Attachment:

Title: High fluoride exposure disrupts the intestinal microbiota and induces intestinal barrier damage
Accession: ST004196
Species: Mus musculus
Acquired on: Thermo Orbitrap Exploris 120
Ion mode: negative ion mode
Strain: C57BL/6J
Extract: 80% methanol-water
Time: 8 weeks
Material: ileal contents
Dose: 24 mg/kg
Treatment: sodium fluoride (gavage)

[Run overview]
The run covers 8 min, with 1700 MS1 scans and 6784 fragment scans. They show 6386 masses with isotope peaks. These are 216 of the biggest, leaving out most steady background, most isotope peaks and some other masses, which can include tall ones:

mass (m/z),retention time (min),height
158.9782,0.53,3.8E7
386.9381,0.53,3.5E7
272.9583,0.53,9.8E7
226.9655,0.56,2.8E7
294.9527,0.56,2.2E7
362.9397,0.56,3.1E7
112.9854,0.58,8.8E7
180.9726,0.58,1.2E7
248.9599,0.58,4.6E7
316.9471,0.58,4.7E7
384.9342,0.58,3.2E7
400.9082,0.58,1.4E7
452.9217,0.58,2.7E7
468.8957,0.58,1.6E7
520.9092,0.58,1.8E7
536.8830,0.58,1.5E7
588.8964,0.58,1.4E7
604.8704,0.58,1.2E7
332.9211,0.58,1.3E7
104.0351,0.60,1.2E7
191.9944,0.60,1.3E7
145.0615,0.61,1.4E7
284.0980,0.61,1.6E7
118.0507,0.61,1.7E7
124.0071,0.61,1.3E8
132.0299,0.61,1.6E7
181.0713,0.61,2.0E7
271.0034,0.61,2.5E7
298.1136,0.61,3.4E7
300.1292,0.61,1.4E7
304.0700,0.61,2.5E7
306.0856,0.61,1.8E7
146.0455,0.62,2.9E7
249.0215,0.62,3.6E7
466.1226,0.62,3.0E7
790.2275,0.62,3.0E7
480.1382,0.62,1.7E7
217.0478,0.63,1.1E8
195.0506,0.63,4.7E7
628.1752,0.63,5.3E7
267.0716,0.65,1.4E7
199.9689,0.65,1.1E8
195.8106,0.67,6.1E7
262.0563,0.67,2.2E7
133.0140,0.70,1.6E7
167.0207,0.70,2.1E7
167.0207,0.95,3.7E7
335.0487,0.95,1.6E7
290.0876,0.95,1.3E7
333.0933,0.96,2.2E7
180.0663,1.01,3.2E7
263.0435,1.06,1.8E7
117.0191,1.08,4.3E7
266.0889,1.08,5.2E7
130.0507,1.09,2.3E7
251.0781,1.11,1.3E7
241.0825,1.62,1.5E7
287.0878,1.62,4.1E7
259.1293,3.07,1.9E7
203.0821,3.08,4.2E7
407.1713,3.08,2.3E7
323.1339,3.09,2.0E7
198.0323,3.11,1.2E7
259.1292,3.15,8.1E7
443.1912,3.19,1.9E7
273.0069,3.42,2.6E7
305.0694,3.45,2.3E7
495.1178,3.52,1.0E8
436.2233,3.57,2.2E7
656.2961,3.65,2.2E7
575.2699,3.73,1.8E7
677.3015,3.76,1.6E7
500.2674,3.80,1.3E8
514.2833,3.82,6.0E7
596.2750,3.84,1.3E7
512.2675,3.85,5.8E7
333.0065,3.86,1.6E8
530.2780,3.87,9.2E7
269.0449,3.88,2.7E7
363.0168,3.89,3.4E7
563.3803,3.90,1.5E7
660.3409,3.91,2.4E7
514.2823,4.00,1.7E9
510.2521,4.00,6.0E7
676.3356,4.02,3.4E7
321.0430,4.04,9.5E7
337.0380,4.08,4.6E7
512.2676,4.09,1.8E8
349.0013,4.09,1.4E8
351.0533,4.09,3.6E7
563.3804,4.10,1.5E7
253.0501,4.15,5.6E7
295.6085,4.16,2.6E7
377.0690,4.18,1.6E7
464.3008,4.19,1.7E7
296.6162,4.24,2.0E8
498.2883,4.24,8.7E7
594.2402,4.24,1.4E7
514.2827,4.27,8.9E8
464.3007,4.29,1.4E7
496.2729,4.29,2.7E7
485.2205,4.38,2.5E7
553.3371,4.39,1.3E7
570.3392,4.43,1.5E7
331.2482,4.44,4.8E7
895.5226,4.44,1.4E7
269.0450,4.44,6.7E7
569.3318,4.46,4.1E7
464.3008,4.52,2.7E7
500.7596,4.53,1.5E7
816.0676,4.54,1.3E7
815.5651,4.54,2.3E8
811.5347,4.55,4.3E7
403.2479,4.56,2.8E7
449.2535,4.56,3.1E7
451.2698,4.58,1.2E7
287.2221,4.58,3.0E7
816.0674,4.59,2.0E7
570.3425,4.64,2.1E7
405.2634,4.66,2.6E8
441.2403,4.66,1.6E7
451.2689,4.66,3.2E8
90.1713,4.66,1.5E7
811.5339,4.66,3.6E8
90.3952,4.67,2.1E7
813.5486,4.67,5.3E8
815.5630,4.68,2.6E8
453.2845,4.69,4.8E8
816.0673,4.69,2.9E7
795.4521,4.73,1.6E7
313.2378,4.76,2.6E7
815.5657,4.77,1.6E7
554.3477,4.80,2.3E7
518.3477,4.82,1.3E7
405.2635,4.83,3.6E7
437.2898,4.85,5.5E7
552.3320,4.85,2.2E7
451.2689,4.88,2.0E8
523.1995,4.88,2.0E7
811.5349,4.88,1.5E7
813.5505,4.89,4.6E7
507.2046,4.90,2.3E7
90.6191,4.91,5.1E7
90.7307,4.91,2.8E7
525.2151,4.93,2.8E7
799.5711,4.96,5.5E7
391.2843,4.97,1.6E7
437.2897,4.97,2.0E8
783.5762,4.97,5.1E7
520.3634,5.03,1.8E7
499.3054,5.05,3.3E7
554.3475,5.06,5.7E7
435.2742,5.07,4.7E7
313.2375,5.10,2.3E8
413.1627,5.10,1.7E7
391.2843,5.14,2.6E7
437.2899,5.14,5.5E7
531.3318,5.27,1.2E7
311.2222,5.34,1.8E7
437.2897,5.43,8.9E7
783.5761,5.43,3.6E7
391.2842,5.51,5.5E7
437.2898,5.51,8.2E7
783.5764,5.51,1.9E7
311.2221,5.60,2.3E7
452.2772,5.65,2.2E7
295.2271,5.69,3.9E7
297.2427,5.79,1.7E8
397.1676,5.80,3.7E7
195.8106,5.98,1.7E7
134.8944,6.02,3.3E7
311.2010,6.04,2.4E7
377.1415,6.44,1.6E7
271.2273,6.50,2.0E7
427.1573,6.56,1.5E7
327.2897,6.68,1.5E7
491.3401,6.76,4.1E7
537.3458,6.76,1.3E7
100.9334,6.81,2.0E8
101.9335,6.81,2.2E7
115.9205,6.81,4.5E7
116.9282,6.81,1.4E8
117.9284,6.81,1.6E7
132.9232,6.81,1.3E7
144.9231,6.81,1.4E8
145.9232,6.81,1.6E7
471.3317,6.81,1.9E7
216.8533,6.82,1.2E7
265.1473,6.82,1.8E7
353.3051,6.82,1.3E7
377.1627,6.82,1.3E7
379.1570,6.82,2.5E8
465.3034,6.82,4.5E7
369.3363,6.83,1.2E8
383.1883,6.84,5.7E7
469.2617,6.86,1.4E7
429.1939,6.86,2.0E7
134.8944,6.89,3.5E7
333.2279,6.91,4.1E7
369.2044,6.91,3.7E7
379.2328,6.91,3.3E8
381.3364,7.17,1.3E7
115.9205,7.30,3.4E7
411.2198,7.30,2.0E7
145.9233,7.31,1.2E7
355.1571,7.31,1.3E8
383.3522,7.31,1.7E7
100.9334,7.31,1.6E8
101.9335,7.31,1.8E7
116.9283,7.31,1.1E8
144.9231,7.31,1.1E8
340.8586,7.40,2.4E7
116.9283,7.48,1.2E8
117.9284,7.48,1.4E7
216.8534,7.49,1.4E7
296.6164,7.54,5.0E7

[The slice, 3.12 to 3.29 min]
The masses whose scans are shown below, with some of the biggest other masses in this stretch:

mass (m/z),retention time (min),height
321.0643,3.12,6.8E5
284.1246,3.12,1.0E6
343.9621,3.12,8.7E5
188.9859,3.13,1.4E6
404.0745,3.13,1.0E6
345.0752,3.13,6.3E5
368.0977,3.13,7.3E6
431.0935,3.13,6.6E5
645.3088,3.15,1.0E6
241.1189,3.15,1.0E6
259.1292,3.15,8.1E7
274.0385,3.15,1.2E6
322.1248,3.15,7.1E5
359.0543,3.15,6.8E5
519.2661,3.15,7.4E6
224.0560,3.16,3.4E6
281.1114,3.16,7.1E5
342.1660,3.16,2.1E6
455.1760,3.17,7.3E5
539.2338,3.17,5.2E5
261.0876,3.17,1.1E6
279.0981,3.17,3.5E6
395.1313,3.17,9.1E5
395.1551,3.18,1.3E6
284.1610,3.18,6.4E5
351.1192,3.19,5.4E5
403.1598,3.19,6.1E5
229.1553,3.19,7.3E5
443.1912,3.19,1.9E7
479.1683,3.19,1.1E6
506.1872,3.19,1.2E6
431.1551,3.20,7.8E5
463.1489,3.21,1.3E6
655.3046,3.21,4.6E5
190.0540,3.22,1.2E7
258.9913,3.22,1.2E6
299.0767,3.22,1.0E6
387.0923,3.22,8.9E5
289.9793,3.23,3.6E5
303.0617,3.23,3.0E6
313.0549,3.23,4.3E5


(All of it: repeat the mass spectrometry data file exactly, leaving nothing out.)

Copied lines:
Title: High fluoride exposure disrupts the intestinal microbiota and induces intestinal barrier damage
Accession: ST004196
Species: Mus musculus
Acquired on: Thermo Orbitrap Exploris 120
Ion mode: negative ion mode
Strain: C57BL/6J
Extract: 80% methanol-water
Time: 8 weeks
Material: ileal contents
Dose: 24 mg/kg
Treatment: sodium fluoride (gavage)

[Run overview]
The run covers 8 min, with 1700 MS1 scans and 6784 fragment scans. They show 6386 masses with isotope peaks. These are 216 of the biggest, leaving out most steady background, most isotope peaks and some other masses, which can include tall ones:

mass (m/z),retention time (min),height
158.9782,0.53,3.8E7
386.9381,0.53,3.5E7
272.9583,0.53,9.8E7
226.9655,0.56,2.8E7
294.9527,0.56,2.2E7
362.9397,0.56,3.1E7
112.9854,0.58,8.8E7
180.9726,0.58,1.2E7
248.9599,0.58,4.6E7
316.9471,0.58,4.7E7
384.9342,0.58,3.2E7
400.9082,0.58,1.4E7
452.9217,0.58,2.7E7
468.8957,0.58,1.6E7
520.9092,0.58,1.8E7
536.8830,0.58,1.5E7
588.8964,0.58,1.4E7
604.8704,0.58,1.2E7
332.9211,0.58,1.3E7
104.0351,0.60,1.2E7
191.9944,0.60,1.3E7
145.0615,0.61,1.4E7
284.0980,0.61,1.6E7
118.0507,0.61,1.7E7
124.0071,0.61,1.3E8
132.0299,0.61,1.6E7
181.0713,0.61,2.0E7
271.0034,0.61,2.5E7
298.1136,0.61,3.4E7
300.1292,0.61,1.4E7
304.0700,0.61,2.5E7
306.0856,0.61,1.8E7
146.0455,0.62,2.9E7
249.0215,0.62,3.6E7
466.1226,0.62,3.0E7
790.2275,0.62,3.0E7
480.1382,0.62,1.7E7
217.0478,0.63,1.1E8
195.0506,0.63,4.7E7
628.1752,0.63,5.3E7
267.0716,0.65,1.4E7
199.9689,0.65,1.1E8
195.8106,0.67,6.1E7
262.0563,0.67,2.2E7
133.0140,0.70,1.6E7
167.0207,0.70,2.1E7
167.0207,0.95,3.7E7
335.0487,0.95,1.6E7
290.0876,0.95,1.3E7
333.0933,0.96,2.2E7
180.0663,1.01,3.2E7
263.0435,1.06,1.8E7
117.0191,1.08,4.3E7
266.0889,1.08,5.2E7
130.0507,1.09,2.3E7
251.0781,1.11,1.3E7
241.0825,1.62,1.5E7
287.0878,1.62,4.1E7
259.1293,3.07,1.9E7
203.0821,3.08,4.2E7
407.1713,3.08,2.3E7
323.1339,3.09,2.0E7
198.0323,3.11,1.2E7
259.1292,3.15,8.1E7
443.1912,3.19,1.9E7
273.0069,3.42,2.6E7
305.0694,3.45,2.3E7
495.1178,3.52,1.0E8
436.2233,3.57,2.2E7
656.2961,3.65,2.2E7
575.2699,3.73,1.8E7
677.3015,3.76,1.6E7
500.2674,3.80,1.3E8
514.2833,3.82,6.0E7
596.2750,3.84,1.3E7
512.2675,3.85,5.8E7
333.0065,3.86,1.6E8
530.2780,3.87,9.2E7
269.0449,3.88,2.7E7
363.0168,3.89,3.4E7
563.3803,3.90,1.5E7
660.3409,3.91,2.4E7
514.2823,4.00,1.7E9
510.2521,4.00,6.0E7
676.3356,4.02,3.4E7
321.0430,4.04,9.5E7
337.0380,4.08,4.6E7
512.2676,4.09,1.8E8
349.0013,4.09,1.4E8
351.0533,4.09,3.6E7
563.3804,4.10,1.5E7
253.0501,4.15,5.6E7
295.6085,4.16,2.6E7
377.0690,4.18,1.6E7
464.3008,4.19,1.7E7
296.6162,4.24,2.0E8
498.2883,4.24,8.7E7
594.2402,4.24,1.4E7
514.2827,4.27,8.9E8
464.3007,4.29,1.4E7
496.2729,4.29,2.7E7
485.2205,4.38,2.5E7
553.3371,4.39,1.3E7
570.3392,4.43,1.5E7
331.2482,4.44,4.8E7
895.5226,4.44,1.4E7
269.0450,4.44,6.7E7
569.3318,4.46,4.1E7
464.3008,4.52,2.7E7
500.7596,4.53,1.5E7
816.0676,4.54,1.3E7
815.5651,4.54,2.3E8
811.5347,4.55,4.3E7
403.2479,4.56,2.8E7
449.2535,4.56,3.1E7
451.2698,4.58,1.2E7
287.2221,4.58,3.0E7
816.0674,4.59,2.0E7
570.3425,4.64,2.1E7
405.2634,4.66,2.6E8
441.2403,4.66,1.6E7
451.2689,4.66,3.2E8
90.1713,4.66,1.5E7
811.5339,4.66,3.6E8
90.3952,4.67,2.1E7
813.5486,4.67,5.3E8
815.5630,4.68,2.6E8
453.2845,4.69,4.8E8
816.0673,4.69,2.9E7
795.4521,4.73,1.6E7
313.2378,4.76,2.6E7
815.5657,4.77,1.6E7
554.3477,4.80,2.3E7
518.3477,4.82,1.3E7
405.2635,4.83,3.6E7
437.2898,4.85,5.5E7
552.3320,4.85,2.2E7
451.2689,4.88,2.0E8
523.1995,4.88,2.0E7
811.5349,4.88,1.5E7
813.5505,4.89,4.6E7
507.2046,4.90,2.3E7
90.6191,4.91,5.1E7
90.7307,4.91,2.8E7
525.2151,4.93,2.8E7
799.5711,4.96,5.5E7
391.2843,4.97,1.6E7
437.2897,4.97,2.0E8
783.5762,4.97,5.1E7
520.3634,5.03,1.8E7
499.3054,5.05,3.3E7
554.3475,5.06,5.7E7
435.2742,5.07,4.7E7
313.2375,5.10,2.3E8
413.1627,5.10,1.7E7
391.2843,5.14,2.6E7
437.2899,5.14,5.5E7
531.3318,5.27,1.2E7
311.2222,5.34,1.8E7
437.2897,5.43,8.9E7
783.5761,5.43,3.6E7
391.2842,5.51,5.5E7
437.2898,5.51,8.2E7
783.5764,5.51,1.9E7
311.2221,5.60,2.3E7
452.2772,5.65,2.2E7
295.2271,5.69,3.9E7
297.2427,5.79,1.7E8
397.1676,5.80,3.7E7
195.8106,5.98,1.7E7
134.8944,6.02,3.3E7
311.2010,6.04,2.4E7
377.1415,6.44,1.6E7
271.2273,6.50,2.0E7
427.1573,6.56,1.5E7
327.2897,6.68,1.5E7
491.3401,6.76,4.1E7
537.3458,6.76,1.3E7
100.9334,6.81,2.0E8
101.9335,6.81,2.2E7
115.9205,6.81,4.5E7
116.9282,6.81,1.4E8
117.9284,6.81,1.6E7
132.9232,6.81,1.3E7
144.9231,6.81,1.4E8
145.9232,6.81,1.6E7
471.3317,6.81,1.9E7
216.8533,6.82,1.2E7
265.1473,6.82,1.8E7
353.3051,6.82,1.3E7
377.1627,6.82,1.3E7
379.1570,6.82,2.5E8
465.3034,6.82,4.5E7
369.3363,6.83,1.2E8
383.1883,6.84,5.7E7
469.2617,6.86,1.4E7
429.1939,6.86,2.0E7
134.8944,6.89,3.5E7
333.2279,6.91,4.1E7
369.2044,6.91,3.7E7
379.2328,6.91,3.3E8
381.3364,7.17,1.3E7
115.9205,7.30,3.4E7
411.2198,7.30,2.0E7
145.9233,7.31,1.2E7
355.1571,7.31,1.3E8
383.3522,7.31,1.7E7
100.9334,7.31,1.6E8
101.9335,7.31,1.8E7
116.9283,7.31,1.1E8
144.9231,7.31,1.1E8
340.8586,7.40,2.4E7
116.9283,7.48,1.2E8
117.9284,7.48,1.4E7
216.8534,7.49,1.4E7
296.6164,7.54,5.0E7

[The slice, 3.12 to 3.29 min]
The masses whose scans are shown below, with some of the biggest other masses in this stretch:

mass (m/z),retention time (min),height
321.0643,3.12,6.8E5
284.1246,3.12,1.0E6
343.9621,3.12,8.7E5
188.9859,3.13,1.4E6
404.0745,3.13,1.0E6
345.0752,3.13,6.3E5
368.0977,3.13,7.3E6
431.0935,3.13,6.6E5
645.3088,3.15,1.0E6
241.1189,3.15,1.0E6
259.1292,3.15,8.1E7
274.0385,3.15,1.2E6
322.1248,3.15,7.1E5
359.0543,3.15,6.8E5
519.2661,3.15,7.4E6
224.0560,3.16,3.4E6
281.1114,3.16,7.1E5
342.1660,3.16,2.1E6
455.1760,3.17,7.3E5
539.2338,3.17,5.2E5
261.0876,3.17,1.1E6
279.0981,3.17,3.5E6
395.1313,3.17,9.1E5
395.1551,3.18,1.3E6
284.1610,3.18,6.4E5
351.1192,3.19,5.4E5
403.1598,3.19,6.1E5
229.1553,3.19,7.3E5
443.1912,3.19,1.9E7
479.1683,3.19,1.1E6
506.1872,3.19,1.2E6
431.1551,3.20,7.8E5
463.1489,3.21,1.3E6
655.3046,3.21,4.6E5
190.0540,3.22,1.2E7
258.9913,3.22,1.2E6
299.0767,3.22,1.0E6
387.0923,3.22,8.9E5
289.9793,3.23,3.6E5
303.0617,3.23,3.0E6
313.0549,3.23,4.3E5